You clutch your bow with the arrow to your chest, slinking along the cavern walls toward the dark opening in the distance. You think you hear a scuffle to your left, but aren't sure if the sound came from your own feet. You press on, about to make a run for it, until someone emerges from behind a pile of wooden palates up ahead. You take aim and fire—but instead of piercing them, the arrow just bounces off their body; it has a soft foam tip.
That's because this isn't a real battle, it's archery tag, one of the many games featured at Extreme Underground. Located beneath the Earth's surface in a former U.S. Army bunker, the gaming arena also pits competitors in matches of indoor/outdoor laser tag and game-room classics such as foosball and billiards. There's a black-lit miniature golf course, as well as speleobox, a wooden maze that simulates crawling through low caves. Eighty linear feet of climbing walls fit in perfectly with the bunker's cavernous architecture, and more modern games such as Makoto Arena challenge participants to touch their hands and feet to the LED lights intermittently emitted from a six-foot tower. Gamers are welcome to drop in, or reserve the arena for birthday parties, overnight excursions, or to prepare for the inevitable robot coup.
Tally Ho Equestrian Centre, a member of the United States Equestrian Federation, educates its students on the fundamentals of horsemanship and riding form. Head instructor Amara Packwood boasts two quarter-horse world championships and more than 12 years of showing, experience that she passes on to her pupils through lessons and camps. Riders enjoy use of the center’s extensive facilities, tearing across the 140’x170’ outdoor arena and 40-acre riding pasture or practicing for the Olympic pommel horse inside the 60’x170’ indoor arena.:m]]
GCW Retro-Cade welcomes guests of all ages into a beeping, flashing wonderland of classic and modern arcade games that's coin-free?players pay a flat hourly fee for unfettered access to each title. Visitors pass the time with the shiny graphics of high-tech new arcade games, or feed their nostalgia with old-school titles. After saving the universe from aliens or gobbling up power pellets, patrons sip soda and dine on snacks. Guests can also bring in their home consoles for repair and tune-ups.
Staff Size: 11?25 people
Average Duration of Services: 1?2 hours
Brands Used: Brunswick and AMF products
Pro Tip: Please call ahead for lane availability and reservations.
Handicap Accessible: Yes
Parking: Parking lot
Most Popular Attraction/Offering: 32 lanes
Recommended Age Group: All Ages
There's nothing like learning about medicine of the past to make us grateful for today's doctors. The Glore Psychiatric Museum illustrates how far health care has come by taking guests on a fascinating—and sometimes gruesome—journey into State Lunatic Asylum No. 2, which opened in 1874. Through interactive exhibits and artifacts, the museum, which as been featured on PBS and the Discovery Channel, shows what daily life at the hospital was like over the course of its history. In addition to hospital paraphernalia such as confinement boxes and uniforms, the Glore showcases artwork created by those suffering from mental-health disorders, and includes pottery, paintings, drawings, and needlework.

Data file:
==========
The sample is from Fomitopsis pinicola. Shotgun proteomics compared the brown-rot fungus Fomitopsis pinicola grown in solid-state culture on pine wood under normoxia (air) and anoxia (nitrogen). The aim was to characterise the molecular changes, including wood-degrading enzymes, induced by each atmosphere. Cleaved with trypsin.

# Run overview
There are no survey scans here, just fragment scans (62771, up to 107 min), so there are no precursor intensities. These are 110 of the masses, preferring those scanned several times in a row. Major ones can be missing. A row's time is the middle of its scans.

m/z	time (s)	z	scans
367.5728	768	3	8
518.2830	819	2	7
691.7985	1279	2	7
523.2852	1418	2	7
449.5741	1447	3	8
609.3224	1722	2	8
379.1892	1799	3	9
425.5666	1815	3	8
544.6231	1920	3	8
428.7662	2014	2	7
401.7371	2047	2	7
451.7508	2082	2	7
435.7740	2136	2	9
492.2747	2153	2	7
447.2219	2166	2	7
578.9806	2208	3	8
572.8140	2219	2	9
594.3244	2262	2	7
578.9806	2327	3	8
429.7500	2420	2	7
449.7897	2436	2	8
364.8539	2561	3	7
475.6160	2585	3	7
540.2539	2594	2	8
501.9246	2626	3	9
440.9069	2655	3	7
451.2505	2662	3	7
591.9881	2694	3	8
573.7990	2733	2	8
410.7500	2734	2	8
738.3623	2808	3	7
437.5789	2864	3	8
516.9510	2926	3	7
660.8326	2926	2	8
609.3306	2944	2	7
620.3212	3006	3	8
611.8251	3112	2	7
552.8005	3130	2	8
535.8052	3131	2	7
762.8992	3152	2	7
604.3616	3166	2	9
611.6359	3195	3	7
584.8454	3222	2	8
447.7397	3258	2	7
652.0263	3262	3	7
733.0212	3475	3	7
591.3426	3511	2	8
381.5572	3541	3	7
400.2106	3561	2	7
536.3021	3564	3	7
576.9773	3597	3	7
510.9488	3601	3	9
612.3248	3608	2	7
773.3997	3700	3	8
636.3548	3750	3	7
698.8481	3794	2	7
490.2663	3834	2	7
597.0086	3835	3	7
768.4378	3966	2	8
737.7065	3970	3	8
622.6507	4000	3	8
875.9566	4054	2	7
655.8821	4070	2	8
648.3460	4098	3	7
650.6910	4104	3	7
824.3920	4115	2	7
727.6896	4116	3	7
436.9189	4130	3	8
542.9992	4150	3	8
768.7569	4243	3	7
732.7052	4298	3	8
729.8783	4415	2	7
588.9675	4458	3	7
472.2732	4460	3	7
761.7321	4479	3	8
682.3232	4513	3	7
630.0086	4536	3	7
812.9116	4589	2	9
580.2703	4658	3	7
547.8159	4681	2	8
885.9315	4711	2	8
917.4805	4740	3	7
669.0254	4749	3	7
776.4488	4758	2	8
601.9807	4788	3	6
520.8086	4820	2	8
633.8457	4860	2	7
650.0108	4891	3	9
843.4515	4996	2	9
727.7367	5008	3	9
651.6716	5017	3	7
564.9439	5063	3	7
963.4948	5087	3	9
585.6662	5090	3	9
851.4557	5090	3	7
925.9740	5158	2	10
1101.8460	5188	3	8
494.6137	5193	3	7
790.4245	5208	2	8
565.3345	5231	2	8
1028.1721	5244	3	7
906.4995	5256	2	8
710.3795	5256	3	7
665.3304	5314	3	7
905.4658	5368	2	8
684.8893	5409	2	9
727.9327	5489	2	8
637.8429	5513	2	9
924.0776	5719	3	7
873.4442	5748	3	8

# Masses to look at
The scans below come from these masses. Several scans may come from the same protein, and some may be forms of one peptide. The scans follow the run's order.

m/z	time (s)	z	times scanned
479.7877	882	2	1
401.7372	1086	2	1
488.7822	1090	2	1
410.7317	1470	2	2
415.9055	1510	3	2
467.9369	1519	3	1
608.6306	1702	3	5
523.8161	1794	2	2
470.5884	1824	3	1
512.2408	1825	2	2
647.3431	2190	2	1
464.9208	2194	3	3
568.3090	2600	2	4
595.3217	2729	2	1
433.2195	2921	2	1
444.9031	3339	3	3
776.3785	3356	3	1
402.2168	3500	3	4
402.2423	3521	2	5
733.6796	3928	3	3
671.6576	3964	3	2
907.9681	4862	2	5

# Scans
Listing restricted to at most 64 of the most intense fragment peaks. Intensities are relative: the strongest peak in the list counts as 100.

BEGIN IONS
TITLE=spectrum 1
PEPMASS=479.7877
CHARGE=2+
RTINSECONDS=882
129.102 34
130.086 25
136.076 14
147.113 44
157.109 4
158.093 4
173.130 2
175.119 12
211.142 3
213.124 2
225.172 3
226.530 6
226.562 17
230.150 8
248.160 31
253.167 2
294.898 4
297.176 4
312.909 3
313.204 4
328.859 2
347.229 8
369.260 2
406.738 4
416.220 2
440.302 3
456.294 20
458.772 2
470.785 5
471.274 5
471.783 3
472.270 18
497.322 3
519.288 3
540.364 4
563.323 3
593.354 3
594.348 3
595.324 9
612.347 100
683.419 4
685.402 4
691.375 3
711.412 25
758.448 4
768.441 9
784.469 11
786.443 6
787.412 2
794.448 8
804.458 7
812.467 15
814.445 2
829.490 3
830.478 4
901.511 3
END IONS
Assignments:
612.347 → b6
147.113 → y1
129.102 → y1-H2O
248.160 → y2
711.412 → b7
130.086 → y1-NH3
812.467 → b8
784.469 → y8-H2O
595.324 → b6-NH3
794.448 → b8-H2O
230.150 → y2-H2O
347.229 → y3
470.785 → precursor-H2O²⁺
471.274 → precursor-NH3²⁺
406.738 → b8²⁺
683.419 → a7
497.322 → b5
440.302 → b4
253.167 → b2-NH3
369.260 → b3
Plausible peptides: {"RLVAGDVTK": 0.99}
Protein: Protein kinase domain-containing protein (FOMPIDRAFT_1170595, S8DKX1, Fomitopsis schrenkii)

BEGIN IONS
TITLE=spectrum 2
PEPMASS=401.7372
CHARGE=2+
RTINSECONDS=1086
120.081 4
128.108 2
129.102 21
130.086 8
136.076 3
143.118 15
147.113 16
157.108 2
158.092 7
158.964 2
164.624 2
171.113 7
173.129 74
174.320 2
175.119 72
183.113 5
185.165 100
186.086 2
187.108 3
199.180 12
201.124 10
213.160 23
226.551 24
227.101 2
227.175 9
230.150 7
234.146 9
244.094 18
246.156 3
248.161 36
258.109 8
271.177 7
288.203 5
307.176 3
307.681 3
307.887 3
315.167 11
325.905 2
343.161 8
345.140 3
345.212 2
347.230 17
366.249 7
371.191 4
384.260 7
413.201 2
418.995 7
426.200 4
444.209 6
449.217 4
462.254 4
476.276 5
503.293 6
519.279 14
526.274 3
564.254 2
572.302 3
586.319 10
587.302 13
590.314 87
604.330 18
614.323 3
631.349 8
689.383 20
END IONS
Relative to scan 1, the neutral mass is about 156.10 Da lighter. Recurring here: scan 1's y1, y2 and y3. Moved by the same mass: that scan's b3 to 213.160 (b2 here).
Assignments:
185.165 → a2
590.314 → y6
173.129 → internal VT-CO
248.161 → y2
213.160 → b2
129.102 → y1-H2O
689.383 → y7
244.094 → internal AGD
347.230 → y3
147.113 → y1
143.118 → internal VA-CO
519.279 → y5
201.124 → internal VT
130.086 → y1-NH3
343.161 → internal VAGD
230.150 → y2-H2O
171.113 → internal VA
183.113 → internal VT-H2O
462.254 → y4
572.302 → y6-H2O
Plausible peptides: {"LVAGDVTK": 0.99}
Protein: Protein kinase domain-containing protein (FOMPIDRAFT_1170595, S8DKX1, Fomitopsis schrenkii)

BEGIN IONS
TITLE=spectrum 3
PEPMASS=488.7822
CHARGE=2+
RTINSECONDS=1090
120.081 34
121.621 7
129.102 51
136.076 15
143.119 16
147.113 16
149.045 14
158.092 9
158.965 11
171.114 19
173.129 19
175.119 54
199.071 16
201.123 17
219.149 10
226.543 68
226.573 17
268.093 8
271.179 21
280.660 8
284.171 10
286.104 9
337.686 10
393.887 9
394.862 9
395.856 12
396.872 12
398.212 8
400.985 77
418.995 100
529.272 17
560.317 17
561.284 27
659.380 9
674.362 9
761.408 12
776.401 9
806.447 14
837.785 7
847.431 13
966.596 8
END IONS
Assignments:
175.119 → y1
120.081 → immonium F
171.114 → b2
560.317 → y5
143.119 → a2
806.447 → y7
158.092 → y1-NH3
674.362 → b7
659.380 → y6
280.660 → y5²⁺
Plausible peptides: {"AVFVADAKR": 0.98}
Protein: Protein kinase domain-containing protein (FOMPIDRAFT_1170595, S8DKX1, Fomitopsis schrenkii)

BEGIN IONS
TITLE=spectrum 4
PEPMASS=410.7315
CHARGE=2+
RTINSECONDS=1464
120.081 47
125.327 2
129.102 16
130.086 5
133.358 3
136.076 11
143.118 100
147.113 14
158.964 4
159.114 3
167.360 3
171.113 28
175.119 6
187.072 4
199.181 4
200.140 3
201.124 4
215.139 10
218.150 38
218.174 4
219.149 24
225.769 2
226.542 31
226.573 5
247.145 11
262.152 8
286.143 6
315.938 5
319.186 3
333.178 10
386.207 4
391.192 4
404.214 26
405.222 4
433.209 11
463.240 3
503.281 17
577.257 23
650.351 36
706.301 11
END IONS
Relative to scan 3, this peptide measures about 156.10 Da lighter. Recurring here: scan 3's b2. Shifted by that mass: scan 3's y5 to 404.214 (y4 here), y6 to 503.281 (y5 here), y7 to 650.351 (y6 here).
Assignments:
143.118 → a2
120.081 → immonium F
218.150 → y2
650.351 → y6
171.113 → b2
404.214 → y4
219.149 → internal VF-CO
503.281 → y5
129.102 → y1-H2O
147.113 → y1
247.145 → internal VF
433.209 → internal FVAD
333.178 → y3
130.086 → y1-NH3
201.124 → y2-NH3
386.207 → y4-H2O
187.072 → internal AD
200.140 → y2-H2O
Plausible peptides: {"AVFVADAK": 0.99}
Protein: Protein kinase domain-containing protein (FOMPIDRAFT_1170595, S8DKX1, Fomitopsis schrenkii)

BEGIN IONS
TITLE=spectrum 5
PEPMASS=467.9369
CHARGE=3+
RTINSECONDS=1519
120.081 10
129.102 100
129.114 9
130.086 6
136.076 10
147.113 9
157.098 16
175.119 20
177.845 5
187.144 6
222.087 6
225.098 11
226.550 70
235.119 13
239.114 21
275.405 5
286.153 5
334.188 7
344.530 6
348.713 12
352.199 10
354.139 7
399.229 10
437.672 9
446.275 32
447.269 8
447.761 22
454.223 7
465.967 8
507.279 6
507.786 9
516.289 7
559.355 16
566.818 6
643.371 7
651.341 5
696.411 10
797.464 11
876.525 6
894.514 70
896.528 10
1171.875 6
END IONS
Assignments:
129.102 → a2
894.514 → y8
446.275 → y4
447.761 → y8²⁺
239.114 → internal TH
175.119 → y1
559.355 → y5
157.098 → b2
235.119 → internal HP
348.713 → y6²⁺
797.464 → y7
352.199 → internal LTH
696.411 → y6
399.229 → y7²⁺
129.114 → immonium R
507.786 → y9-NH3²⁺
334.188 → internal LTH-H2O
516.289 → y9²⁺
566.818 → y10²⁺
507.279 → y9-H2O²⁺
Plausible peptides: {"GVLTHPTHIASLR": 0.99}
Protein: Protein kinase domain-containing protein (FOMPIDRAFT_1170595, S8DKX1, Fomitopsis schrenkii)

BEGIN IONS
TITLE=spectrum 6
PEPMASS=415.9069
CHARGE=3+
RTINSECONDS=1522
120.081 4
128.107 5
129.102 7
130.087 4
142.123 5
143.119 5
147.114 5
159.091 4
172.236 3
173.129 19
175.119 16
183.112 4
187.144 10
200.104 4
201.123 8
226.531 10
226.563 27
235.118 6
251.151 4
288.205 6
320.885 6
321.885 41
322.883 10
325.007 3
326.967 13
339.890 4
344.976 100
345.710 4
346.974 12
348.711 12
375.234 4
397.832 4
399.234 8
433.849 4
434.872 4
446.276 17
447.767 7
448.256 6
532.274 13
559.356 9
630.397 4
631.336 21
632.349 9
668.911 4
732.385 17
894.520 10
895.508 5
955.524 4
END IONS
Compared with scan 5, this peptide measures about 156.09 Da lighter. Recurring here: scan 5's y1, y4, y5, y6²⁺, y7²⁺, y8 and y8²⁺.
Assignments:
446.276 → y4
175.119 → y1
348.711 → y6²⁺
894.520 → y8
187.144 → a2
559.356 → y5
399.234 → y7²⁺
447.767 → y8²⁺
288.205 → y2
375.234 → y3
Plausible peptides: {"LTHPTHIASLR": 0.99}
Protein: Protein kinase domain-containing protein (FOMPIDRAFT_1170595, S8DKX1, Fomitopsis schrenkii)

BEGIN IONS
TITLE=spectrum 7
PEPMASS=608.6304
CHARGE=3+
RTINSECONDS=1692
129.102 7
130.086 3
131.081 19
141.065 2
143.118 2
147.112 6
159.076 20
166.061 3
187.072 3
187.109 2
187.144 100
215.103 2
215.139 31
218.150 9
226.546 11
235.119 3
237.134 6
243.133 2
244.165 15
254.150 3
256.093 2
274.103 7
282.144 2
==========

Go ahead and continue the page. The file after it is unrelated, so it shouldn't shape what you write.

Since the age of 7, Skip Clinton has been hypnotized by the whirl of roller skates; among his fondest memories are those of boogying on wheels among hundreds of fellow skaters packed into one rink. Translating his love of the sport into a competitive drive, Skip won the 1986 Roller Figure Skating World Championship in Bogotà, Colombia, cementing his spot in the Roller Skating Hall of Fame. Still, none of that success could fully satisfy his dream of polishing skates in his very own rink.
In 1996, Skip connected with the new owners of River Roll Skate Center and helped restore the long-neglected rink to its modern glory, installing new floors, a jamming sound system, and computer-controlled lights. Three years later, decades of hard work paid off as he and his wife—also a competitive skater—took over River Roll Skate Center's operations full-time.
"There's never a day I don't want to go to work," says Skip with a glee normally reserved for children who get to eat pizza for breakfast, lunch, and dessert. He relishes duties such as keeping the floor immaculate—indeed, the polished arena reflects the ceiling's colored lights like a kaleidoscope—which, in his experience, is crucial to the success of any skate center. While Skip acknowledges that roller skating hasn't changed much over the years, skaters' expectations have. To that end, 35,000 songs populate the rink's computer, from '70s and '80s pop music to family-friendly hip-hop, rock, and country-western hits. Throughout the facility, video screens flash names of birthday celebrants, popular music videos such as Michael Jackson's "Thriller," and classic movies such as Footloose.
Elsewhere, the scent of fresh-baked pizza wafts from the concession stand, where rollers refuel with traditional snacks such as hot dogs or nachos, and an arcade dispenses entertainment and prizes with a variety of video games. Once a month, the Dead Girl Derby takes over River Roll Skate Center, captivating audiences with breakneck speed and no-holds-barred competition akin to the days when the ancient Romans strapped chariots to the Titans' ankles.